It's gratifying to see Oswald Veblen being more widely recognized on the internet for his contributions to American mathematics. There are still many tellings of history in which Veblen remains hidden, however. Meeting a retired Princeton-based physicist/violinist recently, I naturally thought of Einstein and told him I was researching Oswald Veblen's influence in bringing Einstein to Princeton. He said emphatically that it was the Bambergers who brought Einstein instead, through their funding of the Institute for Advanced Study. He then mentioned Richard Courant, and gave credit to New York University for bringing this great jewish mathematician to America after he was displaced from Gottingen by the Nazis.
But behind both of these stories of brilliant and impactful immigration is Oswald Veblen, who was quietly instrumental in bringing many displaced mathematicians and physicists to America. A succinct, attractively rendered telling of the story, called "Collaboration and Companionship," repeatedly mentions Veblen's involvement in bringing Einstein, Hermann Weyl, Emmy Noether, John von Neumann, Kurt Godel, and Richard Courant to the U.S.
That webpage links to another entitled "Towering Figures," in which brief stories are told of four "key individuals in pioneering and continuing the growth of the American Mathematical community": J.J. Sylvester, Felix Klein, E.H. Moore, and Oswald Veblen.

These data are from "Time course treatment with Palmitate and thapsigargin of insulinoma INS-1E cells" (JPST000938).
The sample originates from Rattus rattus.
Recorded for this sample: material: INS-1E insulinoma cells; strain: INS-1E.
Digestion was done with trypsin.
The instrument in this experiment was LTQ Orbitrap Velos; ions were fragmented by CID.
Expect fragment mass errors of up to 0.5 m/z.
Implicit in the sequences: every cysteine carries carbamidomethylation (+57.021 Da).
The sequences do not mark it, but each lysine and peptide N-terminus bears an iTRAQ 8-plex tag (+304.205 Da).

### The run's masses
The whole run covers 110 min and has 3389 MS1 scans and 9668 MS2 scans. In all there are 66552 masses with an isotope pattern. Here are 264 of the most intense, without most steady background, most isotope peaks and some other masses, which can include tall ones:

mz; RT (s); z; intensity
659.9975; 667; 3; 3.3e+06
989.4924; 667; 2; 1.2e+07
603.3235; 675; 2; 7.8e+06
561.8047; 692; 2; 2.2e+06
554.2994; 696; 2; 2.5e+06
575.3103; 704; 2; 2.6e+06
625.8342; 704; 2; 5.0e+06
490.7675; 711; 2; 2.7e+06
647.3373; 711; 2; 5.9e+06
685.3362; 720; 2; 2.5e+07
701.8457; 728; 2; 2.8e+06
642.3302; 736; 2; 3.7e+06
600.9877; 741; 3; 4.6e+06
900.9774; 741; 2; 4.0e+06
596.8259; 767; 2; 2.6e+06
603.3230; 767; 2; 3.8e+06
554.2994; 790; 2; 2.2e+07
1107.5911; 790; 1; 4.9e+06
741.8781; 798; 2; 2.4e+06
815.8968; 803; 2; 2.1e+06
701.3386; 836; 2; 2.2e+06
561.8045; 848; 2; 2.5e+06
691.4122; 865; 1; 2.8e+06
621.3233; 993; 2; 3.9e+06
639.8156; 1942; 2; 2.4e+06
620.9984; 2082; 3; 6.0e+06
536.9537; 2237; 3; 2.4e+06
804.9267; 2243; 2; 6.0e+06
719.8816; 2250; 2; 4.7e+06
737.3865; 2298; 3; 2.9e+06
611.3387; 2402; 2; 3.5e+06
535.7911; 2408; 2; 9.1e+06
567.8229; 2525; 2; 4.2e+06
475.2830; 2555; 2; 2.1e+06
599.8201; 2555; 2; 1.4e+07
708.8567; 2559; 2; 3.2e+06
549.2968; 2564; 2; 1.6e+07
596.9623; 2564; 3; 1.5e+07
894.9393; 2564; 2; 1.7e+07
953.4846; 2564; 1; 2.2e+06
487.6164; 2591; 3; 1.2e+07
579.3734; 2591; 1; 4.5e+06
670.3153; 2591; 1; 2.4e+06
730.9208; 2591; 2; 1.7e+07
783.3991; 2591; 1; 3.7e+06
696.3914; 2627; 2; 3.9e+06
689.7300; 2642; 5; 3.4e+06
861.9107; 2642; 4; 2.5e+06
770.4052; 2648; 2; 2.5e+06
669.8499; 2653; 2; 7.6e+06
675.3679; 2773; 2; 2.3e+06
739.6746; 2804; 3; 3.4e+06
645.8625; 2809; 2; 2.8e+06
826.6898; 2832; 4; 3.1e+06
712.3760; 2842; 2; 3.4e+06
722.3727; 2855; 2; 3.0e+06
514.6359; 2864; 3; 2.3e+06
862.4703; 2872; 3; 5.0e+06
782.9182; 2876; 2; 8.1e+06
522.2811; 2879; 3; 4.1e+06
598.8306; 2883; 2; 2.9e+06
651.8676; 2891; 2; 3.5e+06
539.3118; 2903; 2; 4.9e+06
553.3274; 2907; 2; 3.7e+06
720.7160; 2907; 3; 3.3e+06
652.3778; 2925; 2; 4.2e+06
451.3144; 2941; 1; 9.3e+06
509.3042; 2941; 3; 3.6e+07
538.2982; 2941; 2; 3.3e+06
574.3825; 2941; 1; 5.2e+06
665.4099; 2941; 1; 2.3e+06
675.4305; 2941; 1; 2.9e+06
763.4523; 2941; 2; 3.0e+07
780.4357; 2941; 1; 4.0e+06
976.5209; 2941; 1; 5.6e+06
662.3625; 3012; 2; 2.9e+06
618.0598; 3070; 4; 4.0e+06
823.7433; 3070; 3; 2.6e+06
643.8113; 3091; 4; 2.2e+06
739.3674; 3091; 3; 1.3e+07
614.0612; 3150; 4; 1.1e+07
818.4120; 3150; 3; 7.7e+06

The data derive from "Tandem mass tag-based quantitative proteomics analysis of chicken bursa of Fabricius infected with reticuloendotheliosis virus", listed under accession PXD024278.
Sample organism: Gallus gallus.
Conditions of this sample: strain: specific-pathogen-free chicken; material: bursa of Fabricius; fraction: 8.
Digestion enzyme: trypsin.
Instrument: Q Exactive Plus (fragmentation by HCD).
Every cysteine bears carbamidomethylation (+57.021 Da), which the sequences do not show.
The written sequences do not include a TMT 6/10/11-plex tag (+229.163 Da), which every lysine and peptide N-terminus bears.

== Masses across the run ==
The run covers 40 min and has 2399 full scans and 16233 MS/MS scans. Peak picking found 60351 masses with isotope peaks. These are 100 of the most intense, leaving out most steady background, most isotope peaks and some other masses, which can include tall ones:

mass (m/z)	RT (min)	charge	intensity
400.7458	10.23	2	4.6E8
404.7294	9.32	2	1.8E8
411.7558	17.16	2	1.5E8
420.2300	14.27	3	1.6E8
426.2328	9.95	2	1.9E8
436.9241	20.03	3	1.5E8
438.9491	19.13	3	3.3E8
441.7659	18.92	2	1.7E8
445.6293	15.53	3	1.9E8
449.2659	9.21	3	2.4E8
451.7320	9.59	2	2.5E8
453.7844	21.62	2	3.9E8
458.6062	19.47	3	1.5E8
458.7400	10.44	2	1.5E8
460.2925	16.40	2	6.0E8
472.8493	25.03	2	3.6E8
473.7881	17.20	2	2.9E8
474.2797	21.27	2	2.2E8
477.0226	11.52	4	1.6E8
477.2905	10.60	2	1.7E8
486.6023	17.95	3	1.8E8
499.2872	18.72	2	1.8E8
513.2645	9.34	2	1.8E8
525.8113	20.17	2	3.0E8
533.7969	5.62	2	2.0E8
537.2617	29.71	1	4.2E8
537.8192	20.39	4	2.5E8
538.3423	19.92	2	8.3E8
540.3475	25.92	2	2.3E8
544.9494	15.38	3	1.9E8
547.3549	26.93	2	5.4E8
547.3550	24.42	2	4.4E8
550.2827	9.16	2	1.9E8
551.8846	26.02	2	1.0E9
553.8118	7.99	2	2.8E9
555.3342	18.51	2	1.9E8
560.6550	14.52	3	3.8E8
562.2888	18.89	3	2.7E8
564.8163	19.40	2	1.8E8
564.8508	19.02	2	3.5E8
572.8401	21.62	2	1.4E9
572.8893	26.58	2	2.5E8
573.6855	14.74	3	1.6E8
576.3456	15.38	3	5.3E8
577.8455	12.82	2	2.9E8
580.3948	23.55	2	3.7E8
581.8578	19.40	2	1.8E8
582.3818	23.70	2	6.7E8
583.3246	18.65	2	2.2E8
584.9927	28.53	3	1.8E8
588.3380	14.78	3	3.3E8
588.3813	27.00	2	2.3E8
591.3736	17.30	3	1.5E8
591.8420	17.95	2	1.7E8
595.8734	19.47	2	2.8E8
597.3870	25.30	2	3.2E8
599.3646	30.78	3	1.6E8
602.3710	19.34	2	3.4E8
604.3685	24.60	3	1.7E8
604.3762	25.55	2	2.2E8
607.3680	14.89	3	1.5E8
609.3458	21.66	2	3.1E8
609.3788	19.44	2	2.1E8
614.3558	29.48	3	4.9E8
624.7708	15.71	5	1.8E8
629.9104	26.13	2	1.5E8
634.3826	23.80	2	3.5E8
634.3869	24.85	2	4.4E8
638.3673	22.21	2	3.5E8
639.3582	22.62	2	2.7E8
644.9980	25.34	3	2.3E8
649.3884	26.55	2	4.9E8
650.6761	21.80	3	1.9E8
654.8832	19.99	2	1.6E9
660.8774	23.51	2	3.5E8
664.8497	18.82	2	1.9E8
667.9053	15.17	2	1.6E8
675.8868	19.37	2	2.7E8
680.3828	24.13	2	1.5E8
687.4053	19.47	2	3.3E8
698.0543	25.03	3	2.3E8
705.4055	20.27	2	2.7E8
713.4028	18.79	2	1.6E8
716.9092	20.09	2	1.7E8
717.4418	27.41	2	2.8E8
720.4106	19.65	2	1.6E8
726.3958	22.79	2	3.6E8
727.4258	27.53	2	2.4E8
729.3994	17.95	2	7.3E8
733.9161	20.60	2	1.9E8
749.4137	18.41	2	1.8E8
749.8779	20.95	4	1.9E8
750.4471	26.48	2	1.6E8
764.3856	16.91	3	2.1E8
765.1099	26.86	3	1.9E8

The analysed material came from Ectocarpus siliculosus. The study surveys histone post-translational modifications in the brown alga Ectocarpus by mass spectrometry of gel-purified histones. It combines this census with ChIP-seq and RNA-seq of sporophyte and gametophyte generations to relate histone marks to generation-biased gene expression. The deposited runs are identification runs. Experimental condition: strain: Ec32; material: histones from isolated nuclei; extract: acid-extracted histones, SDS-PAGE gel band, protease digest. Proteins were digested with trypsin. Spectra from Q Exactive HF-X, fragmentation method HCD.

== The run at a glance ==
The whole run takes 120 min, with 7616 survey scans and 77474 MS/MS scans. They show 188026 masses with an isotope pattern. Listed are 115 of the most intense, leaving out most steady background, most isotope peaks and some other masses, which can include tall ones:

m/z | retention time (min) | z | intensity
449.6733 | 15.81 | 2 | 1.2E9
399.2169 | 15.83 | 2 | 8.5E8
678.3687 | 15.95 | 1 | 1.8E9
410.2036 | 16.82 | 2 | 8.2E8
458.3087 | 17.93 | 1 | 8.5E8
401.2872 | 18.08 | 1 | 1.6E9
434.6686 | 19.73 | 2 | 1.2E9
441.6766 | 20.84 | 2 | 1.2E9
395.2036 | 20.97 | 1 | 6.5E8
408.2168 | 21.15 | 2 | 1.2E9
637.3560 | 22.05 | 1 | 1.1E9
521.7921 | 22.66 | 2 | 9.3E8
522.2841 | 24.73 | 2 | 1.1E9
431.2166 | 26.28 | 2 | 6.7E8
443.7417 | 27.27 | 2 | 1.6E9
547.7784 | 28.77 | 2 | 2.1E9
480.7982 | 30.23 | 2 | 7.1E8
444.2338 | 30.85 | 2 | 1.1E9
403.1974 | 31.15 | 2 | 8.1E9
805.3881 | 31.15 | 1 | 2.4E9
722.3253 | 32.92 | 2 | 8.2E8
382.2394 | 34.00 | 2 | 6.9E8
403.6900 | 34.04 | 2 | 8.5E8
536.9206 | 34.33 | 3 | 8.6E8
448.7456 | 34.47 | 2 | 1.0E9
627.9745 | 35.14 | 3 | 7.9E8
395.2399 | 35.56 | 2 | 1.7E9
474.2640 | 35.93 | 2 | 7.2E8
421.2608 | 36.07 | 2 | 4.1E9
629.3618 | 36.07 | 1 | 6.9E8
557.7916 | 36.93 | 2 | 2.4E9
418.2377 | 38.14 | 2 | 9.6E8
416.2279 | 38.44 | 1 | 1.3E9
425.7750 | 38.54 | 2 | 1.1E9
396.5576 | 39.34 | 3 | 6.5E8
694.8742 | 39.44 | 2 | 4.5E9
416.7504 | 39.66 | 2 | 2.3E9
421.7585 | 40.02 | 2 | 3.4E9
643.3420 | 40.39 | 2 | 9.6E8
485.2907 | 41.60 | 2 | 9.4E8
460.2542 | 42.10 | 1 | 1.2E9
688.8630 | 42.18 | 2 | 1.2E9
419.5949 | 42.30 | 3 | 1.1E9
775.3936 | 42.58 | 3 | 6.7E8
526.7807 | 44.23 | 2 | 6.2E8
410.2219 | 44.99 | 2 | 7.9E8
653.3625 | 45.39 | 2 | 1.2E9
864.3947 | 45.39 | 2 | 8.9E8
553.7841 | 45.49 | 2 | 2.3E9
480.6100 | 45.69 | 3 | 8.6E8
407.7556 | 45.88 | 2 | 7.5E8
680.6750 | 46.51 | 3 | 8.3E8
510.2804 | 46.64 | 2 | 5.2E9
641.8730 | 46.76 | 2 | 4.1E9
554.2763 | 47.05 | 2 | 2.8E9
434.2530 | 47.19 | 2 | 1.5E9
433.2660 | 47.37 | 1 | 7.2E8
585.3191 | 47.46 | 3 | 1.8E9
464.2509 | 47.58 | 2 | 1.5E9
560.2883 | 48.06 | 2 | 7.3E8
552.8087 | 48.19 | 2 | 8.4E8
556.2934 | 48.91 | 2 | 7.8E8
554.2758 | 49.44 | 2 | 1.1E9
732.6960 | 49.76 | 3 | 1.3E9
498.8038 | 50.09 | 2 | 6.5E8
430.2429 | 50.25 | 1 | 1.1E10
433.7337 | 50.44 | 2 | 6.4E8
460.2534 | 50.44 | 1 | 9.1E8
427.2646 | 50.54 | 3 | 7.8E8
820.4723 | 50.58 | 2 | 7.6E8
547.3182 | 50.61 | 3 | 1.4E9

Veblen had a connection to each of the three who preceded him. His father, Andrew, would surely have studied with J.J. Sylvester at Johns Hopkins before moving to the University of Iowa in 1883 to teach physics and math--the same year Sylvester returned to Europe. And surely his father would have taken a 13 year old Oswald to hear Felix Klein speak in 1893 at the International Mathematical Congress held as part of the Chicago World's Fair. Oswald went on to study with E. H. Moore in Chicago, before moving to Princeton.
A couple asides: Biographies of Sylvester and Klein mention their work to encourage women to pursue careers in mathematics, as did Veblen.
On a more autobiographical note, I expect the Veblens would also have witnessed the 40 inch refracting telescope on display at the 1893 Chicago World's Fair. When I was growing up 70 years later, my father, W. Albert Hiltner, was director of Yerkes Observatory, where that largest of refracting telescopes still functions beneath the big dome. The Collaboration and Companionship story also describes how the Manhattan Project convinced President Hutchins of the University of Chicago to "throw massive resources into the reorganization" of the physics and math departments near the end of World War II. That funding and resources may be why I grew up where I did, as my father was hired by the U. of Chicago astronomy department around that time.